My six-year-old is too young to understand the impact Steve Jobs will have on her life. However, she unintentionally paid homage to him this past week with a special craft project of her own design and execution. With duct tape, scissors, and markers, she turned an old cardboard box into a laptop computer, complete with keyboard, touchpad, mouse, and Apple logo (in the appropriate orientation on the screen, of course). She and her friend decorated cardboard mouse pads and played computer store in our den. Computers are nothing out of the ordinary in their world.
I don’t feel old enough to think back and marvel over technological advances; I’m only 45. Nevertheless, I’m amazed by all the variations on a keyboard I’ve used in my own lifetime. At age 16, I took a summer typing course in a big room with rows and rows of IBM Selectric typewriters. One of our typing assignments was a little essay about “word processors,” which sounded so high-tech and futuristic that I couldn’t imagine ever using such a thing. I was in awe simply by the Selectric’s smooth typing and ball that never got stuck; it didn’t bother me to use a little Liquid Paper now and then. Being a good typist was an asset in my first year of college since my skills and little typewriter brought in extra cash preparing last minute papers for desperate students. The following year, the typewriter went to the Goodwill bin when I got an Apple IIC computer, complete with word-processing program on floppy disk. That too became obsolete and ended up in a give-away pile four years later.
In graduate school I was quick to embrace the features of the state-of-the-art NeXT computers in our department’s computer lab. I used a NeXT computer to write the earliest versions of the computer simulations I later developed in my dissertation research. A few years later the NeXTs were way too slow and clunky for anything but email, and I moved on to the department’s latest acquisition — Silicon Graphics workstations. When I was down to the wire and trying to finish up my last computer modeling experiments to graduate, I persuaded my parents to treat me to an early graduation present, a Mac G3. It cut my simulation times in half, and I finished up everything in a few all-nighters. Every time I switched systems, I learned new programming steps and code. The adjustments among computers weren’t seamless, but it took only a few hours to become comfortable in a new environment.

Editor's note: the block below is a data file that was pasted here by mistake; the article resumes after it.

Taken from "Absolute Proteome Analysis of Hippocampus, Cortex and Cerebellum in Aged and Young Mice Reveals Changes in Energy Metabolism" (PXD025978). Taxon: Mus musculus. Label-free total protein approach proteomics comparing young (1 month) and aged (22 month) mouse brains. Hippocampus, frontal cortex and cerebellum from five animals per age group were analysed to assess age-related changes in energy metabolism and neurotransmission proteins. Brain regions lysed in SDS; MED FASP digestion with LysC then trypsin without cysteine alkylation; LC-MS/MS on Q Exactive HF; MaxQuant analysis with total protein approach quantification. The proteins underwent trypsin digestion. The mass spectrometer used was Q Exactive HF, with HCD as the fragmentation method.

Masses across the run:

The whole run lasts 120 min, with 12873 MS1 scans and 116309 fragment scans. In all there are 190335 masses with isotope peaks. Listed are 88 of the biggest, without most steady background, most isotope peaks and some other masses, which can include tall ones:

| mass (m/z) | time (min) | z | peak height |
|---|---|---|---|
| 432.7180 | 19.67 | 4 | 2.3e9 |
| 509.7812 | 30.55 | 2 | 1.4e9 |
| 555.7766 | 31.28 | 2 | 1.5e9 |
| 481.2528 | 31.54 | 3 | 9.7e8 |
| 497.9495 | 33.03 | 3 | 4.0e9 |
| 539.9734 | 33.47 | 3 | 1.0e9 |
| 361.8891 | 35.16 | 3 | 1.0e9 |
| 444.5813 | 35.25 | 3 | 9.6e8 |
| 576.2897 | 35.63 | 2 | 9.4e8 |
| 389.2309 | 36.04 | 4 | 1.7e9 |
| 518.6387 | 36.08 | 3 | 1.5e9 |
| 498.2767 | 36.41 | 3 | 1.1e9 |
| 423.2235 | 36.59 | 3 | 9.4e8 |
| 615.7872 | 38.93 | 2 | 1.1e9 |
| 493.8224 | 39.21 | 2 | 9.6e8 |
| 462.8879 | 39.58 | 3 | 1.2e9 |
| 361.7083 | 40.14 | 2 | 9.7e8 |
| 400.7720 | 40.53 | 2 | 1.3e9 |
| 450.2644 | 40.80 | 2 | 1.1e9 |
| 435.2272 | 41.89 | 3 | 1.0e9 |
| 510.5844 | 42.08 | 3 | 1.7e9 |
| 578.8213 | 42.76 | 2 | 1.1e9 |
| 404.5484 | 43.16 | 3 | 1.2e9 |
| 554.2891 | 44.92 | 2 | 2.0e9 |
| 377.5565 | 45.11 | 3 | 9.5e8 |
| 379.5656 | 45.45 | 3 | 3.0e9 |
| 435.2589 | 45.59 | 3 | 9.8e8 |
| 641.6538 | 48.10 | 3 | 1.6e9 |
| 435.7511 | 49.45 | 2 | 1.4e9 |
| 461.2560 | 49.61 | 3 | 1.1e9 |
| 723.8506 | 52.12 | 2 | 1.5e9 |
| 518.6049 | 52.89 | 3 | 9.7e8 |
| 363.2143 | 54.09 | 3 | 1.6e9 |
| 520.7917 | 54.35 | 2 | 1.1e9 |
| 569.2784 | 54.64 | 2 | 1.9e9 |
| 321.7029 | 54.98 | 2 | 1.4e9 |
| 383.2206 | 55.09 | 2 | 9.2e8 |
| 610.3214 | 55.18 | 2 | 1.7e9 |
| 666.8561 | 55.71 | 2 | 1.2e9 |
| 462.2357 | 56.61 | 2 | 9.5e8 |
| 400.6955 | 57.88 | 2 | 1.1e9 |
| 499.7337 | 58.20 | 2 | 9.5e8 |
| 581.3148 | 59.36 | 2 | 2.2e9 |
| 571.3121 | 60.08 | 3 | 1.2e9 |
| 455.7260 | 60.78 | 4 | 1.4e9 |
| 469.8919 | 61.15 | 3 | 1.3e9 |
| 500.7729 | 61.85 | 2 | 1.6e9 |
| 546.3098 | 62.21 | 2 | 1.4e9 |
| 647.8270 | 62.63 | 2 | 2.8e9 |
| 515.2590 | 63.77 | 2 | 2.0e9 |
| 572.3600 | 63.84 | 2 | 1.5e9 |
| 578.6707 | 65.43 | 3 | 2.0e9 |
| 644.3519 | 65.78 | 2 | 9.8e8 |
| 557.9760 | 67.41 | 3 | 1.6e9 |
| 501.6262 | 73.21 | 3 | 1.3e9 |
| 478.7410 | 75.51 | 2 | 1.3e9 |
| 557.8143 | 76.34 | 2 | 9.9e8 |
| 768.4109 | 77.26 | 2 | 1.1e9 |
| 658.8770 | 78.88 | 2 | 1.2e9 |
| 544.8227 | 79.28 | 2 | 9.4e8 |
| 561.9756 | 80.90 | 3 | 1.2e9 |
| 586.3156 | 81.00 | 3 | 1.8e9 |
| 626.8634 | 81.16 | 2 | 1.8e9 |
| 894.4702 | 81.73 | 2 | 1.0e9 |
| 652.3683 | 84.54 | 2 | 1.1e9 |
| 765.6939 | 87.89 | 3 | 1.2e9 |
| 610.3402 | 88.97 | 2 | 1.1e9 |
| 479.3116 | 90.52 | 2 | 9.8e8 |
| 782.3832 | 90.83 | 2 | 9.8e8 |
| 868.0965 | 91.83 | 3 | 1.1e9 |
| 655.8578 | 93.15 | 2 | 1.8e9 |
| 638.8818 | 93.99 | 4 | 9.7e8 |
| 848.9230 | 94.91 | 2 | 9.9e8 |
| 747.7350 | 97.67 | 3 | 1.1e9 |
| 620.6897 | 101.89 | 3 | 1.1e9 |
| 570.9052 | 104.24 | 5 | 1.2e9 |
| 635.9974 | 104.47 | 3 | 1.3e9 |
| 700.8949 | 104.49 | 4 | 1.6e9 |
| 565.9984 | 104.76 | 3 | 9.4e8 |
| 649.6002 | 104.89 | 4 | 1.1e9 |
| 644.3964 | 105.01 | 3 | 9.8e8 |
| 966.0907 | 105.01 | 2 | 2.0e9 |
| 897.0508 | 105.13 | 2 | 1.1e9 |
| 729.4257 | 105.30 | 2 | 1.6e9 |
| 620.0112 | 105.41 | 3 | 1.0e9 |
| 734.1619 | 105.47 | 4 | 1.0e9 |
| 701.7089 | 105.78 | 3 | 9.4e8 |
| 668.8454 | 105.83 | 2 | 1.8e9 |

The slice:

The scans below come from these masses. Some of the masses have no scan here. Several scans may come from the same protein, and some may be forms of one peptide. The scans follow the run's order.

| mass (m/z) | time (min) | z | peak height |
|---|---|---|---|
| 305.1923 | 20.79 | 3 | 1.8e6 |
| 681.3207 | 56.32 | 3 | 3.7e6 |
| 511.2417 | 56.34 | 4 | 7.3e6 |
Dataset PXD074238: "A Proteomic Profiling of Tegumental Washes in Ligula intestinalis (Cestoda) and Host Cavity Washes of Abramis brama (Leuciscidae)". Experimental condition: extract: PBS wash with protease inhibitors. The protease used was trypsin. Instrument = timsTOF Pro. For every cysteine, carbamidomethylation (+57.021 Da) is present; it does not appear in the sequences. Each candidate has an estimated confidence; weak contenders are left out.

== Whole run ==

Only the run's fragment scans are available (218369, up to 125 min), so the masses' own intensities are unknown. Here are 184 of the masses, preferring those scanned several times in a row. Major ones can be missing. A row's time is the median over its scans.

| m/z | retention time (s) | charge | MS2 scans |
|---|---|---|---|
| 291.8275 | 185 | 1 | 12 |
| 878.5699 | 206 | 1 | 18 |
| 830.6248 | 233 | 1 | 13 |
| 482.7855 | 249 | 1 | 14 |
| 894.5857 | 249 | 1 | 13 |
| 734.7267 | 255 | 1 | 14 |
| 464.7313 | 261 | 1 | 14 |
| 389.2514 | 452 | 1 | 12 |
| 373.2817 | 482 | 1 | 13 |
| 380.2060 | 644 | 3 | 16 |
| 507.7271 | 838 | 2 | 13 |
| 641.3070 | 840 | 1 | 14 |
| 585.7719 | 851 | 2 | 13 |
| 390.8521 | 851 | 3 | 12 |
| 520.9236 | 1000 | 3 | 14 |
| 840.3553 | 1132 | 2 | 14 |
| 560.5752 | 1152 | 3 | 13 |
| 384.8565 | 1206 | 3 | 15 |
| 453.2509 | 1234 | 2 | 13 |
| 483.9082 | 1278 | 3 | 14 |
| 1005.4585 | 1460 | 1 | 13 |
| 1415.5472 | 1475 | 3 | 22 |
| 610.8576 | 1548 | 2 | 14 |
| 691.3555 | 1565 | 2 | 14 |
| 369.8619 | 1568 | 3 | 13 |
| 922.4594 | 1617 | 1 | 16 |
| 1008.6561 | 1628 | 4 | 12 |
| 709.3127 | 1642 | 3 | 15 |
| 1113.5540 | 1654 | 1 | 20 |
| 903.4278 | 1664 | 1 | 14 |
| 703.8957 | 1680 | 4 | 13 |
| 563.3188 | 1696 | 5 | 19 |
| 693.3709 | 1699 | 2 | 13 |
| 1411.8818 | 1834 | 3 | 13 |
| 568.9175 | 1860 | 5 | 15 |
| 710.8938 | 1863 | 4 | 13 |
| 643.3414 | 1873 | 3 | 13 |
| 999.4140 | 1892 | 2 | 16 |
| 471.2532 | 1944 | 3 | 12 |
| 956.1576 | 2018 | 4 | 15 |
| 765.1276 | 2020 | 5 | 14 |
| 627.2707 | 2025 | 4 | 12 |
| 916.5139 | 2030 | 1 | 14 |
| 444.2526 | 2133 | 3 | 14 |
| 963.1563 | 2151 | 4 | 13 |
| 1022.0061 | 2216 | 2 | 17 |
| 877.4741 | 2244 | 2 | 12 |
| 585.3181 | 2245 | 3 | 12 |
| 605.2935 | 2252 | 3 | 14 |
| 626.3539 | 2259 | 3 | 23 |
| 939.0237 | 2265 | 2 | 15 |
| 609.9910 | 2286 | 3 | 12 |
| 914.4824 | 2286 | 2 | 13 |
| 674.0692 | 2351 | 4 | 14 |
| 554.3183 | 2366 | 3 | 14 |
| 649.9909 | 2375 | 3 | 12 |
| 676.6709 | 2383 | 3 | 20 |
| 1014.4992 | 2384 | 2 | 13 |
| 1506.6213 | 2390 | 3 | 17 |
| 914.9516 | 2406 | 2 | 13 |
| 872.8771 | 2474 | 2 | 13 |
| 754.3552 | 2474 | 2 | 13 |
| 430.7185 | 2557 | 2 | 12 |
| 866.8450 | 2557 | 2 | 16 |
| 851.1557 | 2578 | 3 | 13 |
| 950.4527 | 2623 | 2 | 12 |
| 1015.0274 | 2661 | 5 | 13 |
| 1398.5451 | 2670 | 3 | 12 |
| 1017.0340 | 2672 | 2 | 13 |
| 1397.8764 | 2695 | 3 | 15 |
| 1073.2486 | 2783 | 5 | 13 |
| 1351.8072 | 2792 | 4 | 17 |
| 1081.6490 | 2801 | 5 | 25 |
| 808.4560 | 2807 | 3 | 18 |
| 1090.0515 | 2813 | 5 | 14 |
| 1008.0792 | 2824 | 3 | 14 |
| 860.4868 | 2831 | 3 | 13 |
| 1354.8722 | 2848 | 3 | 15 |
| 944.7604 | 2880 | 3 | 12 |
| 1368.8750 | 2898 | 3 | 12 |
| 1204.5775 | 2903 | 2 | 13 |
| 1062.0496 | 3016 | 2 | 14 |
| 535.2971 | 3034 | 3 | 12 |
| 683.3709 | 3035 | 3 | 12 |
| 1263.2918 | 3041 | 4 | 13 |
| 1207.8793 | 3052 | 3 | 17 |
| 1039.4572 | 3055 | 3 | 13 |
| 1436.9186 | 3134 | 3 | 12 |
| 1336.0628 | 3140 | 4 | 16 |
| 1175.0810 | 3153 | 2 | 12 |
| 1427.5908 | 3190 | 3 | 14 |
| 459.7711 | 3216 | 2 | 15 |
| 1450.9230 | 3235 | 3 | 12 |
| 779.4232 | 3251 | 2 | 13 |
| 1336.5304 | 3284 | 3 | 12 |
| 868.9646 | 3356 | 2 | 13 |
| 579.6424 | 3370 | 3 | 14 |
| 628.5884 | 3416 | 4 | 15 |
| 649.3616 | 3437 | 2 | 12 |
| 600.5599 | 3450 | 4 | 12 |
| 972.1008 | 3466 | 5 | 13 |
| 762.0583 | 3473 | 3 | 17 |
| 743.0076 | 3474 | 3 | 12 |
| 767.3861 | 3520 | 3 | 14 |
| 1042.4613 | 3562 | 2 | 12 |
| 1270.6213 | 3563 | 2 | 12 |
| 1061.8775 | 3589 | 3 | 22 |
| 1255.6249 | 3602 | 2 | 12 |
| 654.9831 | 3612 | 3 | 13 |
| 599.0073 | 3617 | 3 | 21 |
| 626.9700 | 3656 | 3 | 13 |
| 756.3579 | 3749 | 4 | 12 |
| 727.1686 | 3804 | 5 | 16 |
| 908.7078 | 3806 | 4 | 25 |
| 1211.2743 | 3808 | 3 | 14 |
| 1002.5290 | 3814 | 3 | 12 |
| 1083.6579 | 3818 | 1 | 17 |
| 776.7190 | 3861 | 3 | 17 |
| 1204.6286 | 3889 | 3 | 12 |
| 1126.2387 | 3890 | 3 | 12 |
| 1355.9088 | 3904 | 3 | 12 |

Just thirteen years later, I no longer easily embrace the latest versions of computers and gadgets. Part of the problem is that I’m out of the habit. I don’t think I fully appreciated how fortunate I was as a graduate student to have access to the latest equipment. It was free to use, and there were plenty of colleagues who were computer whizzes who inspired me or helped when I got stuck. I’m also simply out of practice. New technology isn’t something our household budget can afford very often, and I’m no longer part of a research lab with lots of money for new toys.
My husband and I renewed our cell phone plan this year, and the salesperson laughed when she saw the flip-top phone I’d been using since 2004 (it was still perfectly good; why throw it out?). The free smart phone that came with our renewal package enticed me to switch, but I’ve been cursing it ever since. (Steve Jobs may have influenced its technology, but it’s an imitation that doesn’t work like one of his). It does have a cool selection of ringtones, however. And with this latest technology in my life, I’ve thrown out everything I ever learned about typing. I can’t believe I now text with my thumbs. LOL. : ) So much for my keyboarding skills.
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